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MHPS (Maintaining High Professional Standards) is a framework all Northern Irish Trusts must use when formally investigating serious disciplinary or capability concerns about medical staff.
The formal process under the MHPS is intended for situations where there are serious allegations or concerns. Despite this, and the fact that the Policy clearly provides that less serious issues should be addressed informally, it is not uncommon for the formal MHPS procedure to be used widely by the NI Trusts, including for more minor issues.
The formal MHPS process provides for appointment of a Case Manager and Case Investigator to facilitate a formal investigation into the issues/concerns/allegations. The Policy provides that the investigation should complete within 4 weeks and thereafter a report should be issued to the Case Manager within 5 days to enable the Case Manager to make a decision on whether:
The Policy itself is exceptionally long and vague in a lot of areas. As a result, there does not appear to be a consistent approach to these investigations by Trusts (even within the same Trust). Further, the timescale to complete investigations within 4 weeks is rarely ever met. The processes often go on for long periods of time, in some instances for years.
In some cases during investigation, the employee is subjected to interim suspension or restrictions on their practice area and can experience considerable stress during a long-running unresolved formal investigation into their conduct or capability.
In many cases, interim suspension or restrictions are not justified or reasonable, however the employee is often reluctant to challenge this for fear of a negative outcome in the MHPS investigation or long-term implications for their employment within the relevant Trust.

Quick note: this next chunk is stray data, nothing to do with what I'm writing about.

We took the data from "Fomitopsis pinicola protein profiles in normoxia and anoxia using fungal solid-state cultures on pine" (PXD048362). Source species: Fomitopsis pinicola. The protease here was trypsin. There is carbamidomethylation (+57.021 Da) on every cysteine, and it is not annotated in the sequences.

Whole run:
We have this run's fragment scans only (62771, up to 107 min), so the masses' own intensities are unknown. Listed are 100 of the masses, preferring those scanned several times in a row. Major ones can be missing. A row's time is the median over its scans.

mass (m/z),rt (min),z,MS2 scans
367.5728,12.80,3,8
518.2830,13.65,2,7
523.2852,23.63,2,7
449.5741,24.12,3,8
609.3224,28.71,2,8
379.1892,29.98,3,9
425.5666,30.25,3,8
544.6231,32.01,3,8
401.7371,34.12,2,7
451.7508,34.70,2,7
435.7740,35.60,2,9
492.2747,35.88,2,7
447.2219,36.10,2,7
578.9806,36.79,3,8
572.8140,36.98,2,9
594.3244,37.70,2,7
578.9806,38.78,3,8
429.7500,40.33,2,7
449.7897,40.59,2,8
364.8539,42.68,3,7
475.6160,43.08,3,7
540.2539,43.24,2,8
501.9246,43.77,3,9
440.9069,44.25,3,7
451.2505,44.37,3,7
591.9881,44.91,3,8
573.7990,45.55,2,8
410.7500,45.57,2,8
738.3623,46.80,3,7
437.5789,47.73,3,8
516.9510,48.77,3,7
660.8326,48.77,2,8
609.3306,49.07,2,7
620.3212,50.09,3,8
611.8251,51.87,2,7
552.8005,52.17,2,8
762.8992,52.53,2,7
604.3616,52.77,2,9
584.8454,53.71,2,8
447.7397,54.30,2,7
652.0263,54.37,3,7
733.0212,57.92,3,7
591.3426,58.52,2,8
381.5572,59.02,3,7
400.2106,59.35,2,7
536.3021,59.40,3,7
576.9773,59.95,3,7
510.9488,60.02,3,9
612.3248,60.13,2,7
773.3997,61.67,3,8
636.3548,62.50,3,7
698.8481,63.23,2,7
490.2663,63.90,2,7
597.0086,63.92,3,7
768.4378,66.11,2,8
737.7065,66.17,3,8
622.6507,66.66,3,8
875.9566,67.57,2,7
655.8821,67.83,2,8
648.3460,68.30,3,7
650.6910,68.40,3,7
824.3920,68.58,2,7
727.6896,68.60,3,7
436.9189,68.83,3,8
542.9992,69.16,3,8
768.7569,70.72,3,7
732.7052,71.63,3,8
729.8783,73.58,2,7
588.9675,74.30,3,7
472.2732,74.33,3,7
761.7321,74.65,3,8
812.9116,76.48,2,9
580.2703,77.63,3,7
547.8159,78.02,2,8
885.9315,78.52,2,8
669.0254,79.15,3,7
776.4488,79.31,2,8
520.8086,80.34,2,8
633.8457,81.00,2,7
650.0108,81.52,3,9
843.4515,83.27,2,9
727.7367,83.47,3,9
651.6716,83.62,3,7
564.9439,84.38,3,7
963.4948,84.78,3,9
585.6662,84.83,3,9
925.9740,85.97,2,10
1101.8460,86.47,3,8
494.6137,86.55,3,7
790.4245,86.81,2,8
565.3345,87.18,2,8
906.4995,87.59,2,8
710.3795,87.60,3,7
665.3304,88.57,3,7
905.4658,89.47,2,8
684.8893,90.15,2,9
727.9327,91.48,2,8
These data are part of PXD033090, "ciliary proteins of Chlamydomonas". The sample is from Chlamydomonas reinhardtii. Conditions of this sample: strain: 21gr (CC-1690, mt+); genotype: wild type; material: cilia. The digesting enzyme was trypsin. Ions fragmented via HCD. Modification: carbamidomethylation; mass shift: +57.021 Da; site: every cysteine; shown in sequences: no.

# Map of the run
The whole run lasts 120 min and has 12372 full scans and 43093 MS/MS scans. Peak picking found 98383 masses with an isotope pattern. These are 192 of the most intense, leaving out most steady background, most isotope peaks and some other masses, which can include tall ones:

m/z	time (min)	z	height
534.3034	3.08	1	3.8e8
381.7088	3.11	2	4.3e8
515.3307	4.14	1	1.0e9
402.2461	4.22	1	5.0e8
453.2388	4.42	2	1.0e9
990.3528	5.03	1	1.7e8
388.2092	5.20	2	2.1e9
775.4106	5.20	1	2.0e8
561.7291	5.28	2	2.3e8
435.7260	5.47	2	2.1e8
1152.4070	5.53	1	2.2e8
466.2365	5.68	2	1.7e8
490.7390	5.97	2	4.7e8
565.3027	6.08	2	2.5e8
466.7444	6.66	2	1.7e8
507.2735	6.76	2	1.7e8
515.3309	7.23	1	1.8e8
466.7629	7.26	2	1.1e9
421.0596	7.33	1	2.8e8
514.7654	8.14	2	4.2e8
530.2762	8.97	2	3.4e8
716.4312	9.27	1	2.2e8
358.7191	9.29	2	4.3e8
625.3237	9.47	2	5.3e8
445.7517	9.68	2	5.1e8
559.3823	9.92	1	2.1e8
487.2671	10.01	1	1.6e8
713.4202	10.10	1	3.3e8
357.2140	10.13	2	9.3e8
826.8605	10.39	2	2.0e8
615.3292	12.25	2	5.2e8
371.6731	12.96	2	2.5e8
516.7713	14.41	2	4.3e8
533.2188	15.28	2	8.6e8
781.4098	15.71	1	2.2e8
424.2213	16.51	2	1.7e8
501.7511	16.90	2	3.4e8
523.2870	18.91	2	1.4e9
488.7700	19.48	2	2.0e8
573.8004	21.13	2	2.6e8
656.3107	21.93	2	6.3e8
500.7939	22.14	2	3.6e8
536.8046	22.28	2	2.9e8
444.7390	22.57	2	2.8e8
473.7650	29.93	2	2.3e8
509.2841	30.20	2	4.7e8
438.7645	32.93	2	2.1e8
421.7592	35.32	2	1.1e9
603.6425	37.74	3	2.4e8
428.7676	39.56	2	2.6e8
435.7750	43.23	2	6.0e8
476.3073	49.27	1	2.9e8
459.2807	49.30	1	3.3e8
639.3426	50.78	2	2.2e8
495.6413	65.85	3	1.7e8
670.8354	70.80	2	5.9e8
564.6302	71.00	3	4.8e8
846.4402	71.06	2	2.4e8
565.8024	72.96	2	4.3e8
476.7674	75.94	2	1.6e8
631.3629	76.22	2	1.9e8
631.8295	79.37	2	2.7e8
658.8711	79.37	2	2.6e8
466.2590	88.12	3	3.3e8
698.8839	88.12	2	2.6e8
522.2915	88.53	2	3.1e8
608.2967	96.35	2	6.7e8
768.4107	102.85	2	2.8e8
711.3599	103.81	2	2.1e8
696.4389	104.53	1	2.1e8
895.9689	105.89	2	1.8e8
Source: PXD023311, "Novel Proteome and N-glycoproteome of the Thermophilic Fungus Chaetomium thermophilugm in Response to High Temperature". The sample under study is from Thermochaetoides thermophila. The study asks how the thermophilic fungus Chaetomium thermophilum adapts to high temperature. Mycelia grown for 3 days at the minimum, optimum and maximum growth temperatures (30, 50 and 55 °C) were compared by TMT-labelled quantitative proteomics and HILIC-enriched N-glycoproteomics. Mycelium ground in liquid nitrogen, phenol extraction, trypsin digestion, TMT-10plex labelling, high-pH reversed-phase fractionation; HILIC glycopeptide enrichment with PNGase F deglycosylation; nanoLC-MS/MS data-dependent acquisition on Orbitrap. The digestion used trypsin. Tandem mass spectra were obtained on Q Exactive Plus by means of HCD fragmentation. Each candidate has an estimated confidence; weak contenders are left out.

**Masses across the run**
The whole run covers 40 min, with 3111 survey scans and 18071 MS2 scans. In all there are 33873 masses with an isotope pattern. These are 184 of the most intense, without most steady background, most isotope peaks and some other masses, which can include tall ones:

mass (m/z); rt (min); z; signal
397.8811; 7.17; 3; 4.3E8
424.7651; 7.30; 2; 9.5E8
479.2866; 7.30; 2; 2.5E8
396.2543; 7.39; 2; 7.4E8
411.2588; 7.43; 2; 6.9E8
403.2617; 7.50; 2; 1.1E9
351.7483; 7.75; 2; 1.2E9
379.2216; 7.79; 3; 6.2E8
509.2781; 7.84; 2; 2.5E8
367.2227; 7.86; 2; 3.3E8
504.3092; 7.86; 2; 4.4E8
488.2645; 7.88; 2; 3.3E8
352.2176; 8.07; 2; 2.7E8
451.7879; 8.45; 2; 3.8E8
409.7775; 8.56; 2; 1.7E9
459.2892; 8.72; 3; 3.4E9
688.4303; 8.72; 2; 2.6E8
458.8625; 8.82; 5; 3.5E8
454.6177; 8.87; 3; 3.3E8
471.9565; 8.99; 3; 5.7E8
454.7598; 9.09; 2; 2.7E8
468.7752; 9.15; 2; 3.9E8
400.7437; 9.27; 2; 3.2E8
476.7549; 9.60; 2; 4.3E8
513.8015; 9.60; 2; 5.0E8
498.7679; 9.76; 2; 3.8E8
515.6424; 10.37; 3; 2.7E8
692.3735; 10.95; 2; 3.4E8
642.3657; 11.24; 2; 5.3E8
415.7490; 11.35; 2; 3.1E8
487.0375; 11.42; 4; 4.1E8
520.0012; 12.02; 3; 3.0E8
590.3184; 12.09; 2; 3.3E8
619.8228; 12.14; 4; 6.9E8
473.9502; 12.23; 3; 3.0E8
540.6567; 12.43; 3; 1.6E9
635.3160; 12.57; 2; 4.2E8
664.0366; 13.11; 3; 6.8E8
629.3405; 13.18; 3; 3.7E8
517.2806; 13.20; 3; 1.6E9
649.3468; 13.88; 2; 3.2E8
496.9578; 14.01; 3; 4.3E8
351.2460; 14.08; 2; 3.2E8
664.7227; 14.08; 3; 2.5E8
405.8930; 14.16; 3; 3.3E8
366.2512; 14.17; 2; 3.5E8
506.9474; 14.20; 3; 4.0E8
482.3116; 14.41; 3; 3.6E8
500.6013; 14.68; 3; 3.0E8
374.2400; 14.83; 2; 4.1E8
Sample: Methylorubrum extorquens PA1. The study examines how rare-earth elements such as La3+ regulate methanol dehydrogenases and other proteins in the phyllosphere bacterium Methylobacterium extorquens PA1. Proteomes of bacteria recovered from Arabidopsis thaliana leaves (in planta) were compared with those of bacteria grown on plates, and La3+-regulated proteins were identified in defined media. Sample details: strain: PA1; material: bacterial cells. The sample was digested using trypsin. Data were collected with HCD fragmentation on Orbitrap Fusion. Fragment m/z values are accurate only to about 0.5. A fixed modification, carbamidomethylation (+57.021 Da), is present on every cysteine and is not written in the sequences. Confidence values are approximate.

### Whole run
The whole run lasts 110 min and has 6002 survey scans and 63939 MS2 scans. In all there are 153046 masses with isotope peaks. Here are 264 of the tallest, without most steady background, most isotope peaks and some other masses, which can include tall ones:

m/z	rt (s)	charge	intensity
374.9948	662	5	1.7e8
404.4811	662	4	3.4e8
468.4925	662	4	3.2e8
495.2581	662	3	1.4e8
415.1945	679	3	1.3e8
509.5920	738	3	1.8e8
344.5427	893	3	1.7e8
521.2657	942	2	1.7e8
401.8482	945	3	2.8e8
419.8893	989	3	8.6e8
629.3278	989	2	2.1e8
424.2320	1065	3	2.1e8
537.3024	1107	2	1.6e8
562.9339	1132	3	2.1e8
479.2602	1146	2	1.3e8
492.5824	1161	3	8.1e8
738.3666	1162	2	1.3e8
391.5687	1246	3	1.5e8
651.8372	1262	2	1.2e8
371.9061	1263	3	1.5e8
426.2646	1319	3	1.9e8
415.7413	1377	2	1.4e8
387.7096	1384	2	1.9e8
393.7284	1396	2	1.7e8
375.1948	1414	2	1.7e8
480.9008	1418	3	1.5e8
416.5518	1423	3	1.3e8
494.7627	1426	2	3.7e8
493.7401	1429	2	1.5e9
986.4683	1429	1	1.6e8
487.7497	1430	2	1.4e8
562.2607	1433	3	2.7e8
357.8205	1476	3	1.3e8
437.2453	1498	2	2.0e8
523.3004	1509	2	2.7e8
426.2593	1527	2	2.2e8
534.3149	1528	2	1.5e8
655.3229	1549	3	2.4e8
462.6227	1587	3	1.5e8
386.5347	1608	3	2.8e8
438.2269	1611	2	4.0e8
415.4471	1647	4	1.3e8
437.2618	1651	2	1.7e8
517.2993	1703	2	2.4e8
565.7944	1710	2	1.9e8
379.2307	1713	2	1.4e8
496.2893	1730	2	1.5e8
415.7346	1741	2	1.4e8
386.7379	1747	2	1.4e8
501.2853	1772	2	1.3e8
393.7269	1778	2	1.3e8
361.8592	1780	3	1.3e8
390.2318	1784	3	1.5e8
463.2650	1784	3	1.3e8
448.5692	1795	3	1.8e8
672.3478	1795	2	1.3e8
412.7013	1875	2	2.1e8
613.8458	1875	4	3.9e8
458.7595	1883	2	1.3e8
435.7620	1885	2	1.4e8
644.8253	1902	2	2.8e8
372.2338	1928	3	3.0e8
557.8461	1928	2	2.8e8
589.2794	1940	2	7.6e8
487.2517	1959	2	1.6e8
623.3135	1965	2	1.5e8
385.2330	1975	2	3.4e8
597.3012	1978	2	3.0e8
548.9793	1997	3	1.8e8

However, whilst suspension or restrictions may not impact pay, given the implications they can have on the reputation and career development of those affected, there can be significant long-term financial and reputational damage in many cases.
As a result of the nature of the investigations, medical staff are often reluctant or unable to discuss them with other colleagues and often find themselves very isolated.
Following a long disciplinary procedure conducted by a London Trust resulting in a Summary Dismissal of him, Amin Abdulla sadly took his own life 2 days before his Appeal Hearing. A subsequent investigation found that the procedure against him was weak and unfair and the evidence did not provide an “honest and complete picture”.
Following Mr Abdulla’s death, the Chair issued correspondence in May 2019 entitled ‘Learning lessons to improve our people practices’. This correspondence outlined a number of recommendations for Trusts including;
Mr Al-Obaidi, a Senior Consultant, had initially been suspended from work for a 4-month period invoked at the outset of the investigation into allegations made against him. After that time he was returned to work but only on a part-time basis and on restricted duties. Whilst at this point the Trust had dismissed the more serious allegations against him, they refused to allow him to return to work full-time.
The Court granted the interim injunction stating the Trust had behaved irrationally. It also stated that restricting his duties had been demeaning and humiliating, affecting his emotional wellbeing.
There is no doubt the pandemic has only exacerbated the existing difficulties faced by many medical professionals dealing with these investigations as it has resulted in far more substantial delays in investigations as well as a very significant lack of resources.
I have a number of years’ experience advising many medical professionals on participating in Trust investigations and procedures, including MHPS investigations. Whilst having a great deal of knowledge on the Policies and Procedures themselves, I also have a good grasp of all relevant legal remedies available to clients which may include injunctive relief for return to work or to uplift restrictions on practice. Unfortunately, delaying in obtaining legal advice may affect the number of options available to clients or the strength of those options. It is therefore important legal advice is obtained at an early stage wherever possible.
Some clients may elect not to take any formal litigation however, many find that legal assistance provides them significant support and assists in bringing the matter to a conclusion at an earlier stage.
Please contact me in confidence if you think I may be able to assist you.
This article has been produced for general information purposes and further advice should be sought from a professional advisor. If you need any advice in relation to the issues raised above, please do not hesitate to contact our Employment team.